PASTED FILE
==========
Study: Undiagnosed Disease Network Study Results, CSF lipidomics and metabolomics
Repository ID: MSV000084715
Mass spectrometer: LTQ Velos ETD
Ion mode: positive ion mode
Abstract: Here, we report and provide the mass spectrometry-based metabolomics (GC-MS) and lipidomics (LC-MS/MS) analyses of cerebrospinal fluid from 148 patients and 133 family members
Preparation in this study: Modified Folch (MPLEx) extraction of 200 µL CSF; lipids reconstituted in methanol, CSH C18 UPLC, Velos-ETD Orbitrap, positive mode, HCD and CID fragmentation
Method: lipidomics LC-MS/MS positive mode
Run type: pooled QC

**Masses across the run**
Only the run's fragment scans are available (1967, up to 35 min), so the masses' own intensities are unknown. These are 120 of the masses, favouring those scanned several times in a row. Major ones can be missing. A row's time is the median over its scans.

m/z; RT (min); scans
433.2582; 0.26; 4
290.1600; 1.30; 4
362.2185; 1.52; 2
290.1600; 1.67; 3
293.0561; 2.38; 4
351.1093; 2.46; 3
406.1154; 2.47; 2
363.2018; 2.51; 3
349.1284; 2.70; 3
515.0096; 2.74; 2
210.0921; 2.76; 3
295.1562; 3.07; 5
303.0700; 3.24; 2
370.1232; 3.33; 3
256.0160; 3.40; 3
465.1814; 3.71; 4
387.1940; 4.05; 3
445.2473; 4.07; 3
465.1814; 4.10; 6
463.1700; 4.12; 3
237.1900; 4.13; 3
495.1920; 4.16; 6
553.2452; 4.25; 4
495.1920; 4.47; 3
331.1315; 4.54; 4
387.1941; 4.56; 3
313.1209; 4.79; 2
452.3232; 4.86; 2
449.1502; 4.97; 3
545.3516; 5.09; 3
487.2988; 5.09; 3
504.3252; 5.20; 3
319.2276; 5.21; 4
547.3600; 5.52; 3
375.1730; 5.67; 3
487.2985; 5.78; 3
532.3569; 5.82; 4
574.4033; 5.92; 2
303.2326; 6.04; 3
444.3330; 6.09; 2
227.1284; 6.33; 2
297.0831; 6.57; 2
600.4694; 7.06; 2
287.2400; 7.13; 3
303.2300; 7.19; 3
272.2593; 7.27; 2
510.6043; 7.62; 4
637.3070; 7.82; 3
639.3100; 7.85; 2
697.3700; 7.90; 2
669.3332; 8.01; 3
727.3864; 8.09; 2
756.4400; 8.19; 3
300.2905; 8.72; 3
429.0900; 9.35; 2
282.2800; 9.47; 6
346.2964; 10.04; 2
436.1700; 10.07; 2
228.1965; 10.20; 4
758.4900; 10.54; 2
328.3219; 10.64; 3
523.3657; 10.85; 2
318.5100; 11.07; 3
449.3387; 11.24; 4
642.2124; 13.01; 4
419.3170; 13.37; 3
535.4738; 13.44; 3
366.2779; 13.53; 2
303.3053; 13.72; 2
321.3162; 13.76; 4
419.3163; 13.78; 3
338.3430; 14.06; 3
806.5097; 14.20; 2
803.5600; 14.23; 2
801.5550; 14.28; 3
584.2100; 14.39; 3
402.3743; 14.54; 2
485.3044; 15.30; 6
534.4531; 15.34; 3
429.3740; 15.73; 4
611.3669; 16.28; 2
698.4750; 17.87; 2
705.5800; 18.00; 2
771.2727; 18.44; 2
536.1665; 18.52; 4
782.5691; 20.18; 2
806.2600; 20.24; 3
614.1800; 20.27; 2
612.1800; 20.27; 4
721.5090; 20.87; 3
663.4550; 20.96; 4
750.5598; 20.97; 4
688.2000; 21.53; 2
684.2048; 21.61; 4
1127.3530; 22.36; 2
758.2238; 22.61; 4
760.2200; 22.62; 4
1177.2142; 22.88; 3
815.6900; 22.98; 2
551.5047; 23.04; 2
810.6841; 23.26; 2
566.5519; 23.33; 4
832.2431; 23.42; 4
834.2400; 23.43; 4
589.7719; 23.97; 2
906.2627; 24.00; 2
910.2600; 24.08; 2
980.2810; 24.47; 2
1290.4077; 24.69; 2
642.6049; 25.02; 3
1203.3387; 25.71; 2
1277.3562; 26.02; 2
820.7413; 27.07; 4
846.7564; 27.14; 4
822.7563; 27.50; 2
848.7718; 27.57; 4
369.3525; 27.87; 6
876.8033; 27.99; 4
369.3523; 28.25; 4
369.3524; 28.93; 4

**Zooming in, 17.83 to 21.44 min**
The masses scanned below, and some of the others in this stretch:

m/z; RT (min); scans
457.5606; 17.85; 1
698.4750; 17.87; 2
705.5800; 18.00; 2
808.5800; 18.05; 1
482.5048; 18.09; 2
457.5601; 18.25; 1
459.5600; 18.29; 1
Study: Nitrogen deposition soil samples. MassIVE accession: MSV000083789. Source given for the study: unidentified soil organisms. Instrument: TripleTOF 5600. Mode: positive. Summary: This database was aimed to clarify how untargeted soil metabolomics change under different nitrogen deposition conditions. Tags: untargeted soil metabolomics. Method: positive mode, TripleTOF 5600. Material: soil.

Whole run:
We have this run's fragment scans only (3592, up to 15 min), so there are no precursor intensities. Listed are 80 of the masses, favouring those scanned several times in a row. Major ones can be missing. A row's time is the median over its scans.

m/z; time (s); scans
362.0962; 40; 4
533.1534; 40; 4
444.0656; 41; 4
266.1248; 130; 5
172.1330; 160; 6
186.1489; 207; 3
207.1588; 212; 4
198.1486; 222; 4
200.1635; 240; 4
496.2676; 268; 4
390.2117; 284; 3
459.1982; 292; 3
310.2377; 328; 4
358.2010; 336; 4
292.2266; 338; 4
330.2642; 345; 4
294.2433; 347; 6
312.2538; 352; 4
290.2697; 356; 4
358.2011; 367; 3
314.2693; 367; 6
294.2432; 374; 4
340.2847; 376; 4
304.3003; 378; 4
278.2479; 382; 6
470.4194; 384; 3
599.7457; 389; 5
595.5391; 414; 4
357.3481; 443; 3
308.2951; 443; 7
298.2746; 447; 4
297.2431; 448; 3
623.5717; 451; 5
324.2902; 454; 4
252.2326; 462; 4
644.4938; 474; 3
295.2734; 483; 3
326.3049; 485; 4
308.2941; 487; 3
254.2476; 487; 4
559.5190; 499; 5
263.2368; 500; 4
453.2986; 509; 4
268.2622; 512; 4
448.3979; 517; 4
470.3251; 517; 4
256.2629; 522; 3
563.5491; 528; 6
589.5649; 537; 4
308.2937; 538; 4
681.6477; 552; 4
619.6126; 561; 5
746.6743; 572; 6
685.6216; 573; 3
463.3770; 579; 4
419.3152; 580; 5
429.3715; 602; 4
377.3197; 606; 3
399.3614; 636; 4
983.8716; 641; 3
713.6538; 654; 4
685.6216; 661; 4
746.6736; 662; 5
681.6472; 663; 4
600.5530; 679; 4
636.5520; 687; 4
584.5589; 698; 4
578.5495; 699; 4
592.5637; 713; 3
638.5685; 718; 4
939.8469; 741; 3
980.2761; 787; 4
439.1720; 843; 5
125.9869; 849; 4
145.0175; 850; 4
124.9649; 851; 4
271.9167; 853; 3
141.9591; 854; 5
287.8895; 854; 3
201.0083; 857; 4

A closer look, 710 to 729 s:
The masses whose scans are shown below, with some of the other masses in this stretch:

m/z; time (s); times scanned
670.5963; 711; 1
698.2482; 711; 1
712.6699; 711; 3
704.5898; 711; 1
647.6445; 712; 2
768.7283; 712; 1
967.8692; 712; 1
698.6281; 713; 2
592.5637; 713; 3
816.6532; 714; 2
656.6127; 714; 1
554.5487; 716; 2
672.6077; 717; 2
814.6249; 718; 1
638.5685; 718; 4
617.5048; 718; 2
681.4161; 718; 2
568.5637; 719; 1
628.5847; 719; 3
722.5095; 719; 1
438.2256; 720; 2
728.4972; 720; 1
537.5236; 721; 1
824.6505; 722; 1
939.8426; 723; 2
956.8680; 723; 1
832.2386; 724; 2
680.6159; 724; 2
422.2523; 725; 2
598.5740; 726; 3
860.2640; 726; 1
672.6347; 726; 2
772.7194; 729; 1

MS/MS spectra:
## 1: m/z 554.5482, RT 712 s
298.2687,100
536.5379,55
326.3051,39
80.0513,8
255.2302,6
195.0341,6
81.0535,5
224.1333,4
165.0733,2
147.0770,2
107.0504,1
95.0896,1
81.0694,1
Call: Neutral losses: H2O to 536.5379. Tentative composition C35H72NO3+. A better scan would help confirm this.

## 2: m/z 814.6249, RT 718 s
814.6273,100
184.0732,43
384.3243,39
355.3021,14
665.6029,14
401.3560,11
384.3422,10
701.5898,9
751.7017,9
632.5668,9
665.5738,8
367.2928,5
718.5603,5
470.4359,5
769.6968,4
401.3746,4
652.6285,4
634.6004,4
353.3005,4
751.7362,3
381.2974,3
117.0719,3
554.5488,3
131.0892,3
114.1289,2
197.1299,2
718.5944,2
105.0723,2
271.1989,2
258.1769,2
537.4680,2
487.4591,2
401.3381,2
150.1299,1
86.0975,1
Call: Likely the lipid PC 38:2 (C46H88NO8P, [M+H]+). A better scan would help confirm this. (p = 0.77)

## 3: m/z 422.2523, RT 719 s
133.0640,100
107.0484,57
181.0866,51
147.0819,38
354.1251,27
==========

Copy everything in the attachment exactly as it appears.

Study: Undiagnosed Disease Network Study Results, CSF lipidomics and metabolomics
Repository ID: MSV000084715
Mass spectrometer: LTQ Velos ETD
Ion mode: positive ion mode
Abstract: Here, we report and provide the mass spectrometry-based metabolomics (GC-MS) and lipidomics (LC-MS/MS) analyses of cerebrospinal fluid from 148 patients and 133 family members
Preparation in this study: Modified Folch (MPLEx) extraction of 200 µL CSF; lipids reconstituted in methanol, CSH C18 UPLC, Velos-ETD Orbitrap, positive mode, HCD and CID fragmentation
Method: lipidomics LC-MS/MS positive mode
Run type: pooled QC

**Masses across the run**
Only the run's fragment scans are available (1967, up to 35 min), so the masses' own intensities are unknown. These are 120 of the masses, favouring those scanned several times in a row. Major ones can be missing. A row's time is the median over its scans.

m/z; RT (min); scans
433.2582; 0.26; 4
290.1600; 1.30; 4
362.2185; 1.52; 2
290.1600; 1.67; 3
293.0561; 2.38; 4
351.1093; 2.46; 3
406.1154; 2.47; 2
363.2018; 2.51; 3
349.1284; 2.70; 3
515.0096; 2.74; 2
210.0921; 2.76; 3
295.1562; 3.07; 5
303.0700; 3.24; 2
370.1232; 3.33; 3
256.0160; 3.40; 3
465.1814; 3.71; 4
387.1940; 4.05; 3
445.2473; 4.07; 3
465.1814; 4.10; 6
463.1700; 4.12; 3
237.1900; 4.13; 3
495.1920; 4.16; 6
553.2452; 4.25; 4
495.1920; 4.47; 3
331.1315; 4.54; 4
387.1941; 4.56; 3
313.1209; 4.79; 2
452.3232; 4.86; 2
449.1502; 4.97; 3
545.3516; 5.09; 3
487.2988; 5.09; 3
504.3252; 5.20; 3
319.2276; 5.21; 4
547.3600; 5.52; 3
375.1730; 5.67; 3
487.2985; 5.78; 3
532.3569; 5.82; 4
574.4033; 5.92; 2
303.2326; 6.04; 3
444.3330; 6.09; 2
227.1284; 6.33; 2
297.0831; 6.57; 2
600.4694; 7.06; 2
287.2400; 7.13; 3
303.2300; 7.19; 3
272.2593; 7.27; 2
510.6043; 7.62; 4
637.3070; 7.82; 3
639.3100; 7.85; 2
697.3700; 7.90; 2
669.3332; 8.01; 3
727.3864; 8.09; 2
756.4400; 8.19; 3
300.2905; 8.72; 3
429.0900; 9.35; 2
282.2800; 9.47; 6
346.2964; 10.04; 2
436.1700; 10.07; 2
228.1965; 10.20; 4
758.4900; 10.54; 2
328.3219; 10.64; 3
523.3657; 10.85; 2
318.5100; 11.07; 3
449.3387; 11.24; 4
642.2124; 13.01; 4
419.3170; 13.37; 3
535.4738; 13.44; 3
366.2779; 13.53; 2
303.3053; 13.72; 2
321.3162; 13.76; 4
419.3163; 13.78; 3
338.3430; 14.06; 3
806.5097; 14.20; 2
803.5600; 14.23; 2
801.5550; 14.28; 3
584.2100; 14.39; 3
402.3743; 14.54; 2
485.3044; 15.30; 6
534.4531; 15.34; 3
429.3740; 15.73; 4
611.3669; 16.28; 2
698.4750; 17.87; 2
705.5800; 18.00; 2
771.2727; 18.44; 2
536.1665; 18.52; 4
782.5691; 20.18; 2
806.2600; 20.24; 3
614.1800; 20.27; 2
612.1800; 20.27; 4
721.5090; 20.87; 3
663.4550; 20.96; 4
750.5598; 20.97; 4
688.2000; 21.53; 2
684.2048; 21.61; 4
1127.3530; 22.36; 2
758.2238; 22.61; 4
760.2200; 22.62; 4
1177.2142; 22.88; 3
815.6900; 22.98; 2
551.5047; 23.04; 2
810.6841; 23.26; 2
566.5519; 23.33; 4
832.2431; 23.42; 4
834.2400; 23.43; 4
589.7719; 23.97; 2
906.2627; 24.00; 2
910.2600; 24.08; 2
980.2810; 24.47; 2
1290.4077; 24.69; 2
642.6049; 25.02; 3
1203.3387; 25.71; 2
1277.3562; 26.02; 2
820.7413; 27.07; 4
846.7564; 27.14; 4
822.7563; 27.50; 2
848.7718; 27.57; 4
369.3525; 27.87; 6
876.8033; 27.99; 4
369.3523; 28.25; 4
369.3524; 28.93; 4

**Zooming in, 17.83 to 21.44 min**
The masses scanned below, and some of the others in this stretch:

m/z; RT (min); scans
457.5606; 17.85; 1
698.4750; 17.87; 2
705.5800; 18.00; 2
808.5800; 18.05; 1
482.5048; 18.09; 2
457.5601; 18.25; 1
459.5600; 18.29; 1
Study: Nitrogen deposition soil samples. MassIVE accession: MSV000083789. Source given for the study: unidentified soil organisms. Instrument: TripleTOF 5600. Mode: positive. Summary: This database was aimed to clarify how untargeted soil metabolomics change under different nitrogen deposition conditions. Tags: untargeted soil metabolomics. Method: positive mode, TripleTOF 5600. Material: soil.

Whole run:
We have this run's fragment scans only (3592, up to 15 min), so there are no precursor intensities. Listed are 80 of the masses, favouring those scanned several times in a row. Major ones can be missing. A row's time is the median over its scans.

m/z; time (s); scans
362.0962; 40; 4
533.1534; 40; 4
444.0656; 41; 4
266.1248; 130; 5
172.1330; 160; 6
186.1489; 207; 3
207.1588; 212; 4
198.1486; 222; 4
200.1635; 240; 4
496.2676; 268; 4
390.2117; 284; 3
459.1982; 292; 3
310.2377; 328; 4
358.2010; 336; 4
292.2266; 338; 4
330.2642; 345; 4
294.2433; 347; 6
312.2538; 352; 4
290.2697; 356; 4
358.2011; 367; 3
314.2693; 367; 6
294.2432; 374; 4
340.2847; 376; 4
304.3003; 378; 4
278.2479; 382; 6
470.4194; 384; 3
599.7457; 389; 5
595.5391; 414; 4
357.3481; 443; 3
308.2951; 443; 7
298.2746; 447; 4
297.2431; 448; 3
623.5717; 451; 5
324.2902; 454; 4
252.2326; 462; 4
644.4938; 474; 3
295.2734; 483; 3
326.3049; 485; 4
308.2941; 487; 3
254.2476; 487; 4
559.5190; 499; 5
263.2368; 500; 4
453.2986; 509; 4
268.2622; 512; 4
448.3979; 517; 4
470.3251; 517; 4
256.2629; 522; 3
563.5491; 528; 6
589.5649; 537; 4
308.2937; 538; 4
681.6477; 552; 4
619.6126; 561; 5
746.6743; 572; 6
685.6216; 573; 3
463.3770; 579; 4
419.3152; 580; 5
429.3715; 602; 4
377.3197; 606; 3
399.3614; 636; 4
983.8716; 641; 3
713.6538; 654; 4
685.6216; 661; 4
746.6736; 662; 5
681.6472; 663; 4
600.5530; 679; 4
636.5520; 687; 4
584.5589; 698; 4
578.5495; 699; 4
592.5637; 713; 3
638.5685; 718; 4
939.8469; 741; 3
980.2761; 787; 4
439.1720; 843; 5
125.9869; 849; 4
145.0175; 850; 4
124.9649; 851; 4
271.9167; 853; 3
141.9591; 854; 5
287.8895; 854; 3
201.0083; 857; 4

A closer look, 710 to 729 s:
The masses whose scans are shown below, with some of the other masses in this stretch:

m/z; time (s); times scanned
670.5963; 711; 1
698.2482; 711; 1
712.6699; 711; 3
704.5898; 711; 1
647.6445; 712; 2
768.7283; 712; 1
967.8692; 712; 1
698.6281; 713; 2
592.5637; 713; 3
816.6532; 714; 2
656.6127; 714; 1
554.5487; 716; 2
672.6077; 717; 2
814.6249; 718; 1
638.5685; 718; 4
617.5048; 718; 2
681.4161; 718; 2
568.5637; 719; 1
628.5847; 719; 3
722.5095; 719; 1
438.2256; 720; 2
728.4972; 720; 1
537.5236; 721; 1
824.6505; 722; 1
939.8426; 723; 2
956.8680; 723; 1
832.2386; 724; 2
680.6159; 724; 2
422.2523; 725; 2
598.5740; 726; 3
860.2640; 726; 1
672.6347; 726; 2
772.7194; 729; 1

MS/MS spectra:
## 1: m/z 554.5482, RT 712 s
298.2687,100
536.5379,55
326.3051,39
80.0513,8
255.2302,6
195.0341,6
81.0535,5
224.1333,4
165.0733,2
147.0770,2
107.0504,1
95.0896,1
81.0694,1
Call: Neutral losses: H2O to 536.5379. Tentative composition C35H72NO3+. A better scan would help confirm this.

## 2: m/z 814.6249, RT 718 s
814.6273,100
184.0732,43
384.3243,39
355.3021,14
665.6029,14
401.3560,11
384.3422,10
701.5898,9
751.7017,9
632.5668,9
665.5738,8
367.2928,5
718.5603,5
470.4359,5
769.6968,4
401.3746,4
652.6285,4
634.6004,4
353.3005,4
751.7362,3
381.2974,3
117.0719,3
554.5488,3
131.0892,3
114.1289,2
197.1299,2
718.5944,2
105.0723,2
271.1989,2
258.1769,2
537.4680,2
487.4591,2
401.3381,2
150.1299,1
86.0975,1
Call: Likely the lipid PC 38:2 (C46H88NO8P, [M+H]+). A better scan would help confirm this. (p = 0.77)

## 3: m/z 422.2523, RT 719 s
133.0640,100
107.0484,57
181.0866,51
147.0819,38
354.1251,27